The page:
J&J’s Alex Gorsky had this to say about the deal:

Adding Acte­lion’s port­fo­lio to our al­ready strong Janssen Phar­ma­ceu­ti­cals busi­ness is a unique op­por­tu­ni­ty for us to ex­pand our port­fo­lio with lead­ing, dif­fer­en­ti­at­ed in-mar­ket med­i­cines and promis­ing late-stage prod­ucts. We ex­pect to lever­age our es­tab­lished glob­al pres­ence and com­mer­cial strength to ac­cel­er­ate growth and pa­tient ac­cess to these im­por­tant ther­a­pies. Fur­ther, we be­lieve R&D New­Co will be strong­ly po­si­tioned to con­tin­ue Acte­lion’s lega­cy of in­no­va­tion and look for­ward to col­lab­o­rat­ing on the de­vel­op­ment of cut­ting-edge new ther­a­pies.

Jason Kelly, Ginkgo Bioworks CEO (Kyle Grillot/Bloomberg via Getty Images)

Af­ter Ko­dak de­ba­cle, US lends $1.1B to a syn­thet­ic bi­ol­o­gy com­pa­ny and their big Covid-19, mR­NA plans

In mid-August, as Kodak’s $765 million government-backed push into drug manufacturing slowly fell apart in national headlines, Ginkgo Bioworks CEO Jason Kelly got a message from his company’s government liaison: HHS wanted to know if they, too, might want a loan.

The government’s decision to lend Kodak three quarters of a billion dollars raised eyebrows because Kodak had never made drugs before. But Ginkgo, while not a manufacturing company, had spent the last decade refining new ways to produce materials inside cells and building automated facilities across Boston.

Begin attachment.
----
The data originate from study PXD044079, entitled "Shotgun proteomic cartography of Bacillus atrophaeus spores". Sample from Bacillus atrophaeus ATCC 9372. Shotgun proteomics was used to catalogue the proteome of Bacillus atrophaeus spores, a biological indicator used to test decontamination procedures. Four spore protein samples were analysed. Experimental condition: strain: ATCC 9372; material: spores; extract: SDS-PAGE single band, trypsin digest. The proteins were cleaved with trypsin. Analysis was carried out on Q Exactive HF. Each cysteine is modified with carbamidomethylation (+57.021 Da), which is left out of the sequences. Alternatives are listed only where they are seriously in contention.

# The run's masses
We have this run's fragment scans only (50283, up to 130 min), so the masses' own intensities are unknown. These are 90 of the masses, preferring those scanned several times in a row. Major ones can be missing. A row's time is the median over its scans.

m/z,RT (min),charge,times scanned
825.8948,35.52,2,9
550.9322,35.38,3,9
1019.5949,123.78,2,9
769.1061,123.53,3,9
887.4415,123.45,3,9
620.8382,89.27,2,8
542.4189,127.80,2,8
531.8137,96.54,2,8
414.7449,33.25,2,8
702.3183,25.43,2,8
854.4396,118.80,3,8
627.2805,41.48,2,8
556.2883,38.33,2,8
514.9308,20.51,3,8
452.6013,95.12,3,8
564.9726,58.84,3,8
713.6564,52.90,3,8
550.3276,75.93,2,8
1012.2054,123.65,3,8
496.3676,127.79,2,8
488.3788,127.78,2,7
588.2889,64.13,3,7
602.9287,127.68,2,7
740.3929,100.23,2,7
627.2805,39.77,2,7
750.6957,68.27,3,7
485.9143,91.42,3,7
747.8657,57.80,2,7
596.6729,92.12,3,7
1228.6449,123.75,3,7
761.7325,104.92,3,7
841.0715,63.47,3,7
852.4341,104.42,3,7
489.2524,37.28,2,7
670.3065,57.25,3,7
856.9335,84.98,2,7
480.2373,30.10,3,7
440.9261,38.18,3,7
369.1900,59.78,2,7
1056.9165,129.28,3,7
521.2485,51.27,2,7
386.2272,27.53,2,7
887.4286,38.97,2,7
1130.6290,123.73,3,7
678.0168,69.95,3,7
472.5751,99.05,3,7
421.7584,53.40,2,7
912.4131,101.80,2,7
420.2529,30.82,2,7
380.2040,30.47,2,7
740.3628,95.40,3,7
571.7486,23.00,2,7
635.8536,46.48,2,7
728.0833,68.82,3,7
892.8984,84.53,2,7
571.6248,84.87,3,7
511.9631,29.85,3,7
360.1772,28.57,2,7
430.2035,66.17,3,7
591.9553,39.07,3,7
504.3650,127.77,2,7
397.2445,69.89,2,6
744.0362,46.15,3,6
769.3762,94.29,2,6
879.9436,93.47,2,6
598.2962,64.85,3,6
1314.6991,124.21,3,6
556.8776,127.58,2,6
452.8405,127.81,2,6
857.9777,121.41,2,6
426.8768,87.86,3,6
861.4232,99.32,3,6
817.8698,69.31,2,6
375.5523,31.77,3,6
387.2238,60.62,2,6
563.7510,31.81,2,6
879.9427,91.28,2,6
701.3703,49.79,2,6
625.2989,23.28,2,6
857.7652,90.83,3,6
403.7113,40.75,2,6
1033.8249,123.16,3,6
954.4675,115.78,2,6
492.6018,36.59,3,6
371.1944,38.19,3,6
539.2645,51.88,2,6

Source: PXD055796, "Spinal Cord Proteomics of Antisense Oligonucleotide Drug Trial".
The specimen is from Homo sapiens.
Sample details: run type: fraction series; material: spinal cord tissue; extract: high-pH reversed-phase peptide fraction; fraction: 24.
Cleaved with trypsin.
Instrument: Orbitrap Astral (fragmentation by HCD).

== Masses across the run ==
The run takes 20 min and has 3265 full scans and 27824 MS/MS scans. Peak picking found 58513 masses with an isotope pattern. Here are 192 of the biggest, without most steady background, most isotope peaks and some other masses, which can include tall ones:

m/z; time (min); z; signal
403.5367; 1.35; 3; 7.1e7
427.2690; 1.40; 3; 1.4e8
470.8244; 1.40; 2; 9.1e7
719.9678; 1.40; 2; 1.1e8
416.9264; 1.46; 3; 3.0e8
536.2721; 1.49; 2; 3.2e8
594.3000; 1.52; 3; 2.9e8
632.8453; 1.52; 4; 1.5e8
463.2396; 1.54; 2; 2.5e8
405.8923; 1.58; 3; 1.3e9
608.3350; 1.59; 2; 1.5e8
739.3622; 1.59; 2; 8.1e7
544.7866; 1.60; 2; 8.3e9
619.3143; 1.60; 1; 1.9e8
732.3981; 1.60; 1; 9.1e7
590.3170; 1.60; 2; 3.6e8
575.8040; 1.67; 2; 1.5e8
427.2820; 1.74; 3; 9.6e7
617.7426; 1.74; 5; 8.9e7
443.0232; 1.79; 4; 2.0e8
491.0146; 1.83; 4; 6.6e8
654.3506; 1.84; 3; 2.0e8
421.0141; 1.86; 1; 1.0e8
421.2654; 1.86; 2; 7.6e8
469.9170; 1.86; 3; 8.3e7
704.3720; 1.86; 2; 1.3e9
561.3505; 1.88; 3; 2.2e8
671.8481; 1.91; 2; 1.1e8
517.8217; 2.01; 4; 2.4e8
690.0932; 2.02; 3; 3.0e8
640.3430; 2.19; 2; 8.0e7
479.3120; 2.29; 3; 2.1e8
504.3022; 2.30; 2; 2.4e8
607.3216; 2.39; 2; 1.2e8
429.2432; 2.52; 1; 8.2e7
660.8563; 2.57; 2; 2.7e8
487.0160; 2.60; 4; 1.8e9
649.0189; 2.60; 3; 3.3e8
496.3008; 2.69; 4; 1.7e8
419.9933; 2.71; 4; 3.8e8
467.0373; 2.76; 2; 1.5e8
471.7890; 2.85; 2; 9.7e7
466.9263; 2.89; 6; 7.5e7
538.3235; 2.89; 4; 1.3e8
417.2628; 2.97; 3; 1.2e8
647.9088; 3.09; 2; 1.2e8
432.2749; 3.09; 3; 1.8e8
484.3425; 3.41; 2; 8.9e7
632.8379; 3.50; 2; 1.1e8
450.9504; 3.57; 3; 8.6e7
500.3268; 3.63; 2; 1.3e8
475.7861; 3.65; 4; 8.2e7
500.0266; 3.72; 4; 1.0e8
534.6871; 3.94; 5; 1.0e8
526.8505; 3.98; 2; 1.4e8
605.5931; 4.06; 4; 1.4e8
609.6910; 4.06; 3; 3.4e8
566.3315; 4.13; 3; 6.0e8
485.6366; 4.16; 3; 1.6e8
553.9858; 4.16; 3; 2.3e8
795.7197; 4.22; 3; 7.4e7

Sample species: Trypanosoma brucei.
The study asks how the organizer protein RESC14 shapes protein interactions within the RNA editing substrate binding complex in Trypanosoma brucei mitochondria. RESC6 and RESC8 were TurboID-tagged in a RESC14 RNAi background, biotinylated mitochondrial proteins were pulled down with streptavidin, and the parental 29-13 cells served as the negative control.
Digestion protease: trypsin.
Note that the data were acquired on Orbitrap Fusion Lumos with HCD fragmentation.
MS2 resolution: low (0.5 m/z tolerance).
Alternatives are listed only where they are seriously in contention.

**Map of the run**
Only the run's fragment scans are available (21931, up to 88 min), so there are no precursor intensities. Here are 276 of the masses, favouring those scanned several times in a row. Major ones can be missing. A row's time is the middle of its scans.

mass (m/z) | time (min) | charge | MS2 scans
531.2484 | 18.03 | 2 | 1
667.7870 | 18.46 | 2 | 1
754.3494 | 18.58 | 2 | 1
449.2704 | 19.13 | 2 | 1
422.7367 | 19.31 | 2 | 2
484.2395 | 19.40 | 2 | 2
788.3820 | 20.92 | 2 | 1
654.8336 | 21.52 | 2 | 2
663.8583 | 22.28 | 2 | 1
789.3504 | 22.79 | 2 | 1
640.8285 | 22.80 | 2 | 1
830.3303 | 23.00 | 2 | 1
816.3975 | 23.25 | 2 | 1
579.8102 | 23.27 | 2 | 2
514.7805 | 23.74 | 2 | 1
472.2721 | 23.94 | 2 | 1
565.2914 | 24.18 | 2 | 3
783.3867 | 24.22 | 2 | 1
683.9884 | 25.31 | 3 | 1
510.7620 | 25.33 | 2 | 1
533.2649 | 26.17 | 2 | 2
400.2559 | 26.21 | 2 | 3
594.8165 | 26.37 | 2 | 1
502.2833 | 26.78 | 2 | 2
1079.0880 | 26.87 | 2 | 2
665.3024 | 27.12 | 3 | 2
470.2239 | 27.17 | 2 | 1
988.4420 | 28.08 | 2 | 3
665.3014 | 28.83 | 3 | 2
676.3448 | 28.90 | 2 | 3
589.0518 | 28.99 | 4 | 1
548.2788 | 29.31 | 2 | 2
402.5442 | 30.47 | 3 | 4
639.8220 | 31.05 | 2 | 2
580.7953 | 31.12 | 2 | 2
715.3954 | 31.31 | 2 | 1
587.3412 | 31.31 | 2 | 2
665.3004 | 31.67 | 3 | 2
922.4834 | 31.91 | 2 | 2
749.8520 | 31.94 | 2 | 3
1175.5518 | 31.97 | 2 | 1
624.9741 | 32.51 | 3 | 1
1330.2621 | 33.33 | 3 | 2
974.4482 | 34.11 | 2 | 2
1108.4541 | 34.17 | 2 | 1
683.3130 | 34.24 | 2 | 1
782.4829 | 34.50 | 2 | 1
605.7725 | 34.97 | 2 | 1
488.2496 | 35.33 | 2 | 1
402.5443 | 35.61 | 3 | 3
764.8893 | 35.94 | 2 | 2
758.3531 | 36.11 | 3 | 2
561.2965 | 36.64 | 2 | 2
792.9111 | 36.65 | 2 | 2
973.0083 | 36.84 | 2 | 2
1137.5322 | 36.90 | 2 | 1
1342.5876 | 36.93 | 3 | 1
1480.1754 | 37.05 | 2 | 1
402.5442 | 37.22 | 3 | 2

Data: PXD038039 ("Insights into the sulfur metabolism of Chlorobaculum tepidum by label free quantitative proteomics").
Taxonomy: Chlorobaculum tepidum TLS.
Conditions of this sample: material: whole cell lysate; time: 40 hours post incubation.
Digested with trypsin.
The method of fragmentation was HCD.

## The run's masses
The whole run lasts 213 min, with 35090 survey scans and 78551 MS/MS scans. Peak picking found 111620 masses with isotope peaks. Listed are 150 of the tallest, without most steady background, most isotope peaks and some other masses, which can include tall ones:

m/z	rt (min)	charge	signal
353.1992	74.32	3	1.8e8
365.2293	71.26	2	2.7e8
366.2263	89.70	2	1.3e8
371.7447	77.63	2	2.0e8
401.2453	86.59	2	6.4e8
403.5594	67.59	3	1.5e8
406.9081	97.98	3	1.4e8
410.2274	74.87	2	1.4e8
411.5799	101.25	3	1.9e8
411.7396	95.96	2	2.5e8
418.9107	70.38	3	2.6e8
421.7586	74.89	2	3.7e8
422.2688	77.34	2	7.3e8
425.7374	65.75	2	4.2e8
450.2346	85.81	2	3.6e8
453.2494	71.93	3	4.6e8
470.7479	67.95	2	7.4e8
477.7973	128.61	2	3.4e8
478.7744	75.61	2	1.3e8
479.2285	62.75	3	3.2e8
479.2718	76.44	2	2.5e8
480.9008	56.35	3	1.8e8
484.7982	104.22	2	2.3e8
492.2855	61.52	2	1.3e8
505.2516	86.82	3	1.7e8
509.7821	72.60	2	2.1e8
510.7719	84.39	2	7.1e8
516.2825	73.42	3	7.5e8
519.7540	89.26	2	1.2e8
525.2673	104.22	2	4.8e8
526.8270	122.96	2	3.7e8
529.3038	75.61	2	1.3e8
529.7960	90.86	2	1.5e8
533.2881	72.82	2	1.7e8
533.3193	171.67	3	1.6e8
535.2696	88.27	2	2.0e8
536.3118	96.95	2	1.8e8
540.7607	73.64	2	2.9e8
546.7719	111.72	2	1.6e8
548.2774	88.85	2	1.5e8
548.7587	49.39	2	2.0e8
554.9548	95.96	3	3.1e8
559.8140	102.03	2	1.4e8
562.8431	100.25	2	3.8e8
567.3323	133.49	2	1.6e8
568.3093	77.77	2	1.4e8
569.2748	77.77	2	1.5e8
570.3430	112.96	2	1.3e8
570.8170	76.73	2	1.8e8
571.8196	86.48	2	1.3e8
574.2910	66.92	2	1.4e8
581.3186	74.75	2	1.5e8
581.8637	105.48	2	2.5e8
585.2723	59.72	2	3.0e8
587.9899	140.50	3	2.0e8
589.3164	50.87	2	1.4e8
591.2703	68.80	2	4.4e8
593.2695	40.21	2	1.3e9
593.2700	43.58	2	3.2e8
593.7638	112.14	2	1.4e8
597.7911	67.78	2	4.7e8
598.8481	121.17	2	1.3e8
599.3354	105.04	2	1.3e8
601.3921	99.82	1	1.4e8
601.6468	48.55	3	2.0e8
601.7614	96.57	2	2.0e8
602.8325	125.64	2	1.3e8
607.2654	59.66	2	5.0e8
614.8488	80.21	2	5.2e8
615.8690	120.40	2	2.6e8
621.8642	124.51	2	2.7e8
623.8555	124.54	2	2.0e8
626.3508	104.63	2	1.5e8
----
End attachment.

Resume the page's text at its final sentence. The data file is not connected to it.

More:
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UP­DAT­ED: As­traZeneca, Ox­ford on the de­fen­sive as skep­tics dis­miss 70% av­er­age ef­fi­ca­cy for Covid-19 vac­cine

On the third straight Monday that the world wakes up to positive vaccine news, AstraZeneca and Oxford are declaring a new Phase III milestone in the fight against the pandemic. Not everyone is convinced they will play a big part, though.

With an average efficacy of 70%, the headline number struck analysts as less impressive than the 95% and 94.5% protection that Pfizer/BioNTech and Moderna have boasted in the past two weeks, respectively. But the British partners say they have several other bright spots going for their candidate. One of the two dosing regimens tested in Phase III showed a better profile, bringing efficacy up to 90%; the adenovirus vector-based vaccine requires minimal refrigeration, which may mean easier distribution; and AstraZeneca has pledged to sell it at a fraction of the price that the other two vaccine developers are charging.